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26-03-2012 | Legal medicine | Article

Health insurance status changes linked to increased emergency department use

Abstract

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MedWire news: Patients who have recently undergone a change in their health insurance status are more likely to seek emergency department (ED) care, say researchers.

Adit Ginde (University of Colorado School of Medicine, Aurora, USA) and colleagues found that newly insured and newly uninsured people can experience difficulty accessing outpatient care and instead go through hospital emergency departments to receive care.

In a study published in the Archives of Internal Medicine, they analyzed the responses of 158,934 adults to the 2004-2009 National Health Interview Survey.

The researchers found that, overall, 20.7% of insured adults and 20% of uninsured adults had made at least one vist to an ED during the past 12 months. Comparison of those who were currently insured or uninsured, and those who had undergone a change in their health insurance status at some point in the past 12 months, with continuously insured or uninsured adults revealed significant differences in ED use. Specifically, 29.5% of newly insured adults had at least one ED visit compared with 20.2% of continuously insured adults, and 25.7% of newly uninsured adults compared with 18.6% of continuously uninsured adults had at least one ED visit.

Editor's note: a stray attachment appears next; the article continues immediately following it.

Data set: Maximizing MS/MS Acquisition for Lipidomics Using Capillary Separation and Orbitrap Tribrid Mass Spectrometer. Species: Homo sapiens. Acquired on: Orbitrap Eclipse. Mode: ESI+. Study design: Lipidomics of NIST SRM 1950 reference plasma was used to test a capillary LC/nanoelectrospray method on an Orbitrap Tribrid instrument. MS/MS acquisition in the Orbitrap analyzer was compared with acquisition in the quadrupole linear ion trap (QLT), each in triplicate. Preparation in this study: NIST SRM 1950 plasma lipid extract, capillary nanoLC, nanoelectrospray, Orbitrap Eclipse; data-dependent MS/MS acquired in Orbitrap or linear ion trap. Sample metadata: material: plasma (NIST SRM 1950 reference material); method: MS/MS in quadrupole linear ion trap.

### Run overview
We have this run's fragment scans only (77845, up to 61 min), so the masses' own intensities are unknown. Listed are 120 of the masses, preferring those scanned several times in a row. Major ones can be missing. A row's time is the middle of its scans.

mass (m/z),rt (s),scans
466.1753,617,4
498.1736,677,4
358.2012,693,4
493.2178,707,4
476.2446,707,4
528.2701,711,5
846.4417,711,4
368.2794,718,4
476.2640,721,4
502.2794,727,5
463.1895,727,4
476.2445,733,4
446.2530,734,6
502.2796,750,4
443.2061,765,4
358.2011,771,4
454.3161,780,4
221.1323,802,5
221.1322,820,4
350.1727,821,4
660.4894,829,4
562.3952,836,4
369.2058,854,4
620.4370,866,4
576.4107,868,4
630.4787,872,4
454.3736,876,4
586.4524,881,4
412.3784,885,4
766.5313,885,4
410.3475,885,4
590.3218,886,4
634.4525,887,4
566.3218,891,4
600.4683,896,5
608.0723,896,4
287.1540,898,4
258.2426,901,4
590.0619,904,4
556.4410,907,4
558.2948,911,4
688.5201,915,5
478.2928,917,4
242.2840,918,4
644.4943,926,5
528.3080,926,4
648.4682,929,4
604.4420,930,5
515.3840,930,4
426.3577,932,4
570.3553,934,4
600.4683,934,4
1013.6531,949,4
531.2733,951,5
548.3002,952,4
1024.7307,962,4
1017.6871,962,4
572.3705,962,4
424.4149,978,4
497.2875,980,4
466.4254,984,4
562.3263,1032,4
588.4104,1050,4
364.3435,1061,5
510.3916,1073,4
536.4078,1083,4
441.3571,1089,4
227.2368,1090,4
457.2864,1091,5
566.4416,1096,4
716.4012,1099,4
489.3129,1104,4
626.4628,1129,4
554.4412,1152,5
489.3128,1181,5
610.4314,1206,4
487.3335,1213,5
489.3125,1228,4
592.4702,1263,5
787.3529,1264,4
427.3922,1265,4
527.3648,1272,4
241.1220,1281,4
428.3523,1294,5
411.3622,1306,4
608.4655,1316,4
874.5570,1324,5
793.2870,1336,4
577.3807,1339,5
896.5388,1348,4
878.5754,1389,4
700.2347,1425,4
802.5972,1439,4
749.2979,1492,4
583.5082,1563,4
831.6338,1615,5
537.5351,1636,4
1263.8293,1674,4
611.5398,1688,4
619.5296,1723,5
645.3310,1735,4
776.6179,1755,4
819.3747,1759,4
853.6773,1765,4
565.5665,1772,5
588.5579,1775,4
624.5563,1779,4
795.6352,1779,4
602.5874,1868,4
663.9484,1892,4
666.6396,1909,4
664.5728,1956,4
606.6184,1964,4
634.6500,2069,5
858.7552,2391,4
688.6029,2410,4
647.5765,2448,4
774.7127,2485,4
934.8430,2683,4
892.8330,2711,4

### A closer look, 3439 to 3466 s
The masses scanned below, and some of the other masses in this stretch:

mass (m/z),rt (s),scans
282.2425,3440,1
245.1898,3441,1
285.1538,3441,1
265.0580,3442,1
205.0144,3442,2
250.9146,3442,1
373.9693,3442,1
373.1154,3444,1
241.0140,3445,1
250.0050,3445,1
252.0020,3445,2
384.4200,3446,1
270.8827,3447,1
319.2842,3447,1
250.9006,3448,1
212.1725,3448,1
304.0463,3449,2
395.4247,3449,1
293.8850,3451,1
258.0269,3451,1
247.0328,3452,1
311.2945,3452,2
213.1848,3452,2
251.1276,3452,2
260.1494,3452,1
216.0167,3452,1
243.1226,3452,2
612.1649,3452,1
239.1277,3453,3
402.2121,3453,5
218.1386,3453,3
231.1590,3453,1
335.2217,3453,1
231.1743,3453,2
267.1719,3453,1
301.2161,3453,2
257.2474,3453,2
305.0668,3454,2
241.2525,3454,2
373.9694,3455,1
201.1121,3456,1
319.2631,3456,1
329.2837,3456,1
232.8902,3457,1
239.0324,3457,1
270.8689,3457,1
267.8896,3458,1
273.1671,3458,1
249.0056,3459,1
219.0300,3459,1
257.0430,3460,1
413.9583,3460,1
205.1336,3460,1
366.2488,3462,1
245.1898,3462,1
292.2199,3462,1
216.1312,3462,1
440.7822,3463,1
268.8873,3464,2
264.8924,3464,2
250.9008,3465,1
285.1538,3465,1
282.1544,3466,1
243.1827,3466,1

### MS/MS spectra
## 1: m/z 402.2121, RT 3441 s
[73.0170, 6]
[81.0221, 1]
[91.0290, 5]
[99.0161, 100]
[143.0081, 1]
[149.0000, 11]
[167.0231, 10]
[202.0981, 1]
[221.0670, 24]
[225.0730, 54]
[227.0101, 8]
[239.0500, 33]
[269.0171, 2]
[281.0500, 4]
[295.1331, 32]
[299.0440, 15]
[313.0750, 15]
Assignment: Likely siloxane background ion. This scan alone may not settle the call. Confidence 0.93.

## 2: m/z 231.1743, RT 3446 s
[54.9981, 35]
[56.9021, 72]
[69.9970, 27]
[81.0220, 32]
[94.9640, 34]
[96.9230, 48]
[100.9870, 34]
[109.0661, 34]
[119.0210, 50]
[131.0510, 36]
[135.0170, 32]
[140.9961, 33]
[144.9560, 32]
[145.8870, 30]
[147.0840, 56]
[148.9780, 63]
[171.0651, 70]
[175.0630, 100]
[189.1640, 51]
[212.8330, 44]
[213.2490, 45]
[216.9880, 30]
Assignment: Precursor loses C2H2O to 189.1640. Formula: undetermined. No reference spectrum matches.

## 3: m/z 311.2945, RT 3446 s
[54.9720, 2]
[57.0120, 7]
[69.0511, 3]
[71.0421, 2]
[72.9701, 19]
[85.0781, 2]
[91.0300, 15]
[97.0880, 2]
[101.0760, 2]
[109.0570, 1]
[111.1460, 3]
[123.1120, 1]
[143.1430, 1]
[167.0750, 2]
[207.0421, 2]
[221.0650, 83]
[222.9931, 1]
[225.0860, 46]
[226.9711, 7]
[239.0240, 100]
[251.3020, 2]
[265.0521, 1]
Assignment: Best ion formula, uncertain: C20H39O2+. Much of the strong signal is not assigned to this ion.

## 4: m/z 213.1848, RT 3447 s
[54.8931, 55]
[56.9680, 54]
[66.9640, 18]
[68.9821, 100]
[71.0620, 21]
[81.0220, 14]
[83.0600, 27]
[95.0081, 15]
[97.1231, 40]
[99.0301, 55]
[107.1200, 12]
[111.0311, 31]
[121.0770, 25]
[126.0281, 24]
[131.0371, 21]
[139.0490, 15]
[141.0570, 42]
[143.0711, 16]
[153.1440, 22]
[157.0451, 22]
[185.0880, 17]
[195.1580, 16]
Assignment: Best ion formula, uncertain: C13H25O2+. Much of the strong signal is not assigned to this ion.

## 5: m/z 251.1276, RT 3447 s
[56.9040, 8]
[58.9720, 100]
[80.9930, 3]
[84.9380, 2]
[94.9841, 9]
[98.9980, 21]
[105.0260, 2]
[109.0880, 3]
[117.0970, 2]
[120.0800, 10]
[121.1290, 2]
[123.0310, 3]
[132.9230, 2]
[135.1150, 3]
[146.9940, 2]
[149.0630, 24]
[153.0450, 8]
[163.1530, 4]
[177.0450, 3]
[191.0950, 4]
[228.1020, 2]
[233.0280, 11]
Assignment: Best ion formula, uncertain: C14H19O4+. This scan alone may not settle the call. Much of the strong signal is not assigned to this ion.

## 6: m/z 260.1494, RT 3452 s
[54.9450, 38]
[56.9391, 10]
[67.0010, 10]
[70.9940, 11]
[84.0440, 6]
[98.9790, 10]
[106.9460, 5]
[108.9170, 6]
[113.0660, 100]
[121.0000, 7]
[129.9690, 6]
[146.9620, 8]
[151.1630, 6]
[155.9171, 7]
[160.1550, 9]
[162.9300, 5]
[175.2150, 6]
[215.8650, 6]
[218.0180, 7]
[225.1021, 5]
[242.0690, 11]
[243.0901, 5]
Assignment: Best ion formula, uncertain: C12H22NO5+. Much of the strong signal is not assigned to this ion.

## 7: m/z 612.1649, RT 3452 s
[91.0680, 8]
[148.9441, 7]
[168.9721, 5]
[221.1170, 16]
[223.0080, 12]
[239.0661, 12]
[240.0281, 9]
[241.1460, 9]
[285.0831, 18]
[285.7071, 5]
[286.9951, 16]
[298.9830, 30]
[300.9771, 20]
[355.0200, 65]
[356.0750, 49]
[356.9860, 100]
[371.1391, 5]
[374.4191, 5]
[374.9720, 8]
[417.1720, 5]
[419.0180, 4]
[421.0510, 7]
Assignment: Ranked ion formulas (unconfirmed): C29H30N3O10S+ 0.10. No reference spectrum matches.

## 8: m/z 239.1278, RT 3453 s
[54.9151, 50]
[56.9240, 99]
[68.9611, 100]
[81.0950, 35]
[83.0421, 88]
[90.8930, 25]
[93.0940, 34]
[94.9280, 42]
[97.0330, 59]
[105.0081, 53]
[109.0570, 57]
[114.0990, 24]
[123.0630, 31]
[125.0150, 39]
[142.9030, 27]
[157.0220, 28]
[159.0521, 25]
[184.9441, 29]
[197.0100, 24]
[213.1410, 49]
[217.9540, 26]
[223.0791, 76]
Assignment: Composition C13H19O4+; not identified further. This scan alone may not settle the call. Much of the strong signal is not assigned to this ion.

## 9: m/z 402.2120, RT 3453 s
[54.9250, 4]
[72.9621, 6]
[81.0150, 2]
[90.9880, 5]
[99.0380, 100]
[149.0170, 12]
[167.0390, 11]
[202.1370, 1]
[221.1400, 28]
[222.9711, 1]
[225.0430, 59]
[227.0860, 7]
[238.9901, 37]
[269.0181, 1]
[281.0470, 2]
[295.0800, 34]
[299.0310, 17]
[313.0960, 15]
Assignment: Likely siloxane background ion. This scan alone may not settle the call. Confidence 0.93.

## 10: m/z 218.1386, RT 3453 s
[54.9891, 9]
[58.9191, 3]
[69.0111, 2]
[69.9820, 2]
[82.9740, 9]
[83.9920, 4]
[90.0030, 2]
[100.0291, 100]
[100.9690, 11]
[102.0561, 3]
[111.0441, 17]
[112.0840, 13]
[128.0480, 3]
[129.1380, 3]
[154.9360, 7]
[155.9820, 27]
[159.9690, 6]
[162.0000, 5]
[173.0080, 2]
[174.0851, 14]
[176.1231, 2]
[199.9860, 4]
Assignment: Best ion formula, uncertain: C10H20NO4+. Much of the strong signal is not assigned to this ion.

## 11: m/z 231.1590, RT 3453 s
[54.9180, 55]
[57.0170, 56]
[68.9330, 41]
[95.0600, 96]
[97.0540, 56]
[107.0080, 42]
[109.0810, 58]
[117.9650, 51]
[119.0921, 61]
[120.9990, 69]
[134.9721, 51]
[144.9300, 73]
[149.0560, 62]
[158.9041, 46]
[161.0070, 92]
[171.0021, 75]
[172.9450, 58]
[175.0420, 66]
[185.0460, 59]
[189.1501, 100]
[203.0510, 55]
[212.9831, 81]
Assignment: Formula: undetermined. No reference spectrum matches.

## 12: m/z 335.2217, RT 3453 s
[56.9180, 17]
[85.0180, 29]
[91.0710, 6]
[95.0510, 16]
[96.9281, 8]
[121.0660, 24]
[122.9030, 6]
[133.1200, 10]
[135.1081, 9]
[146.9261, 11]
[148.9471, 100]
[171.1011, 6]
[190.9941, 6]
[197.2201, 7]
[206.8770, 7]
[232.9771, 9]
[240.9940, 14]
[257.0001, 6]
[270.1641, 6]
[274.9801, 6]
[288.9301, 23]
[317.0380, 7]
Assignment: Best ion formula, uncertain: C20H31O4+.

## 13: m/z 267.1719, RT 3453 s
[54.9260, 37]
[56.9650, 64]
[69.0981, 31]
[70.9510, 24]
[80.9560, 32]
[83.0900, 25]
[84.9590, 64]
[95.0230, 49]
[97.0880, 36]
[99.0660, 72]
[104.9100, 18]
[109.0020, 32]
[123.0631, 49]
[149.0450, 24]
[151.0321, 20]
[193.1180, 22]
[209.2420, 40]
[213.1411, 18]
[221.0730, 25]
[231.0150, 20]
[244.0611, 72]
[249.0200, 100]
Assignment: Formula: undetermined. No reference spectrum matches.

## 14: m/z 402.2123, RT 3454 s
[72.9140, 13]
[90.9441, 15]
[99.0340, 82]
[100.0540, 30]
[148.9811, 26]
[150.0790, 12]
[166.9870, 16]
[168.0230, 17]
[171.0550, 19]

Ginde and colleagues explain that uninsured individuals are typically blamed for rising pressure on ED services, whereas their results suggest that disruptions in healthcare insurance status may instead be responsible.

"In theory, newly insured adults should have new access to primary care services for acute and preventive care needs, resulting in a decreased need for ED services; however, our results indicate increased use of ED services," the research team comment.

"One possible explanation is that, during the prior uninsured state, individuals may necessarily defer care, leading to a period of increased 'catch-up' use of healthcare services. Also, reducing the financial barrier to care by obtaining health insurance without addressing other barriers to primary care may encourage patients to use the ED when there is a lack of access to other sites of care."

In an accompanying editorial, Mitchell Katz of the Los Angeles County Department of Health Services, California, USA, writes that 16 million uninsured people are estimated to gain Medicaid coverage, and a further 16 million will gain coverage through a subsidized insurance exchange, when insurance coverage is expanded under the Patient Protection and Affordable Care Act.

He adds that in light of the findings of Ginde et al, "before the insurance expansion occurs, we need to expand the capacity and capability of primary care, including extended hours and same-day appointments, so that EDs can do their job of triaging and caring for the acutely ill or injured."

By Chloe McIvor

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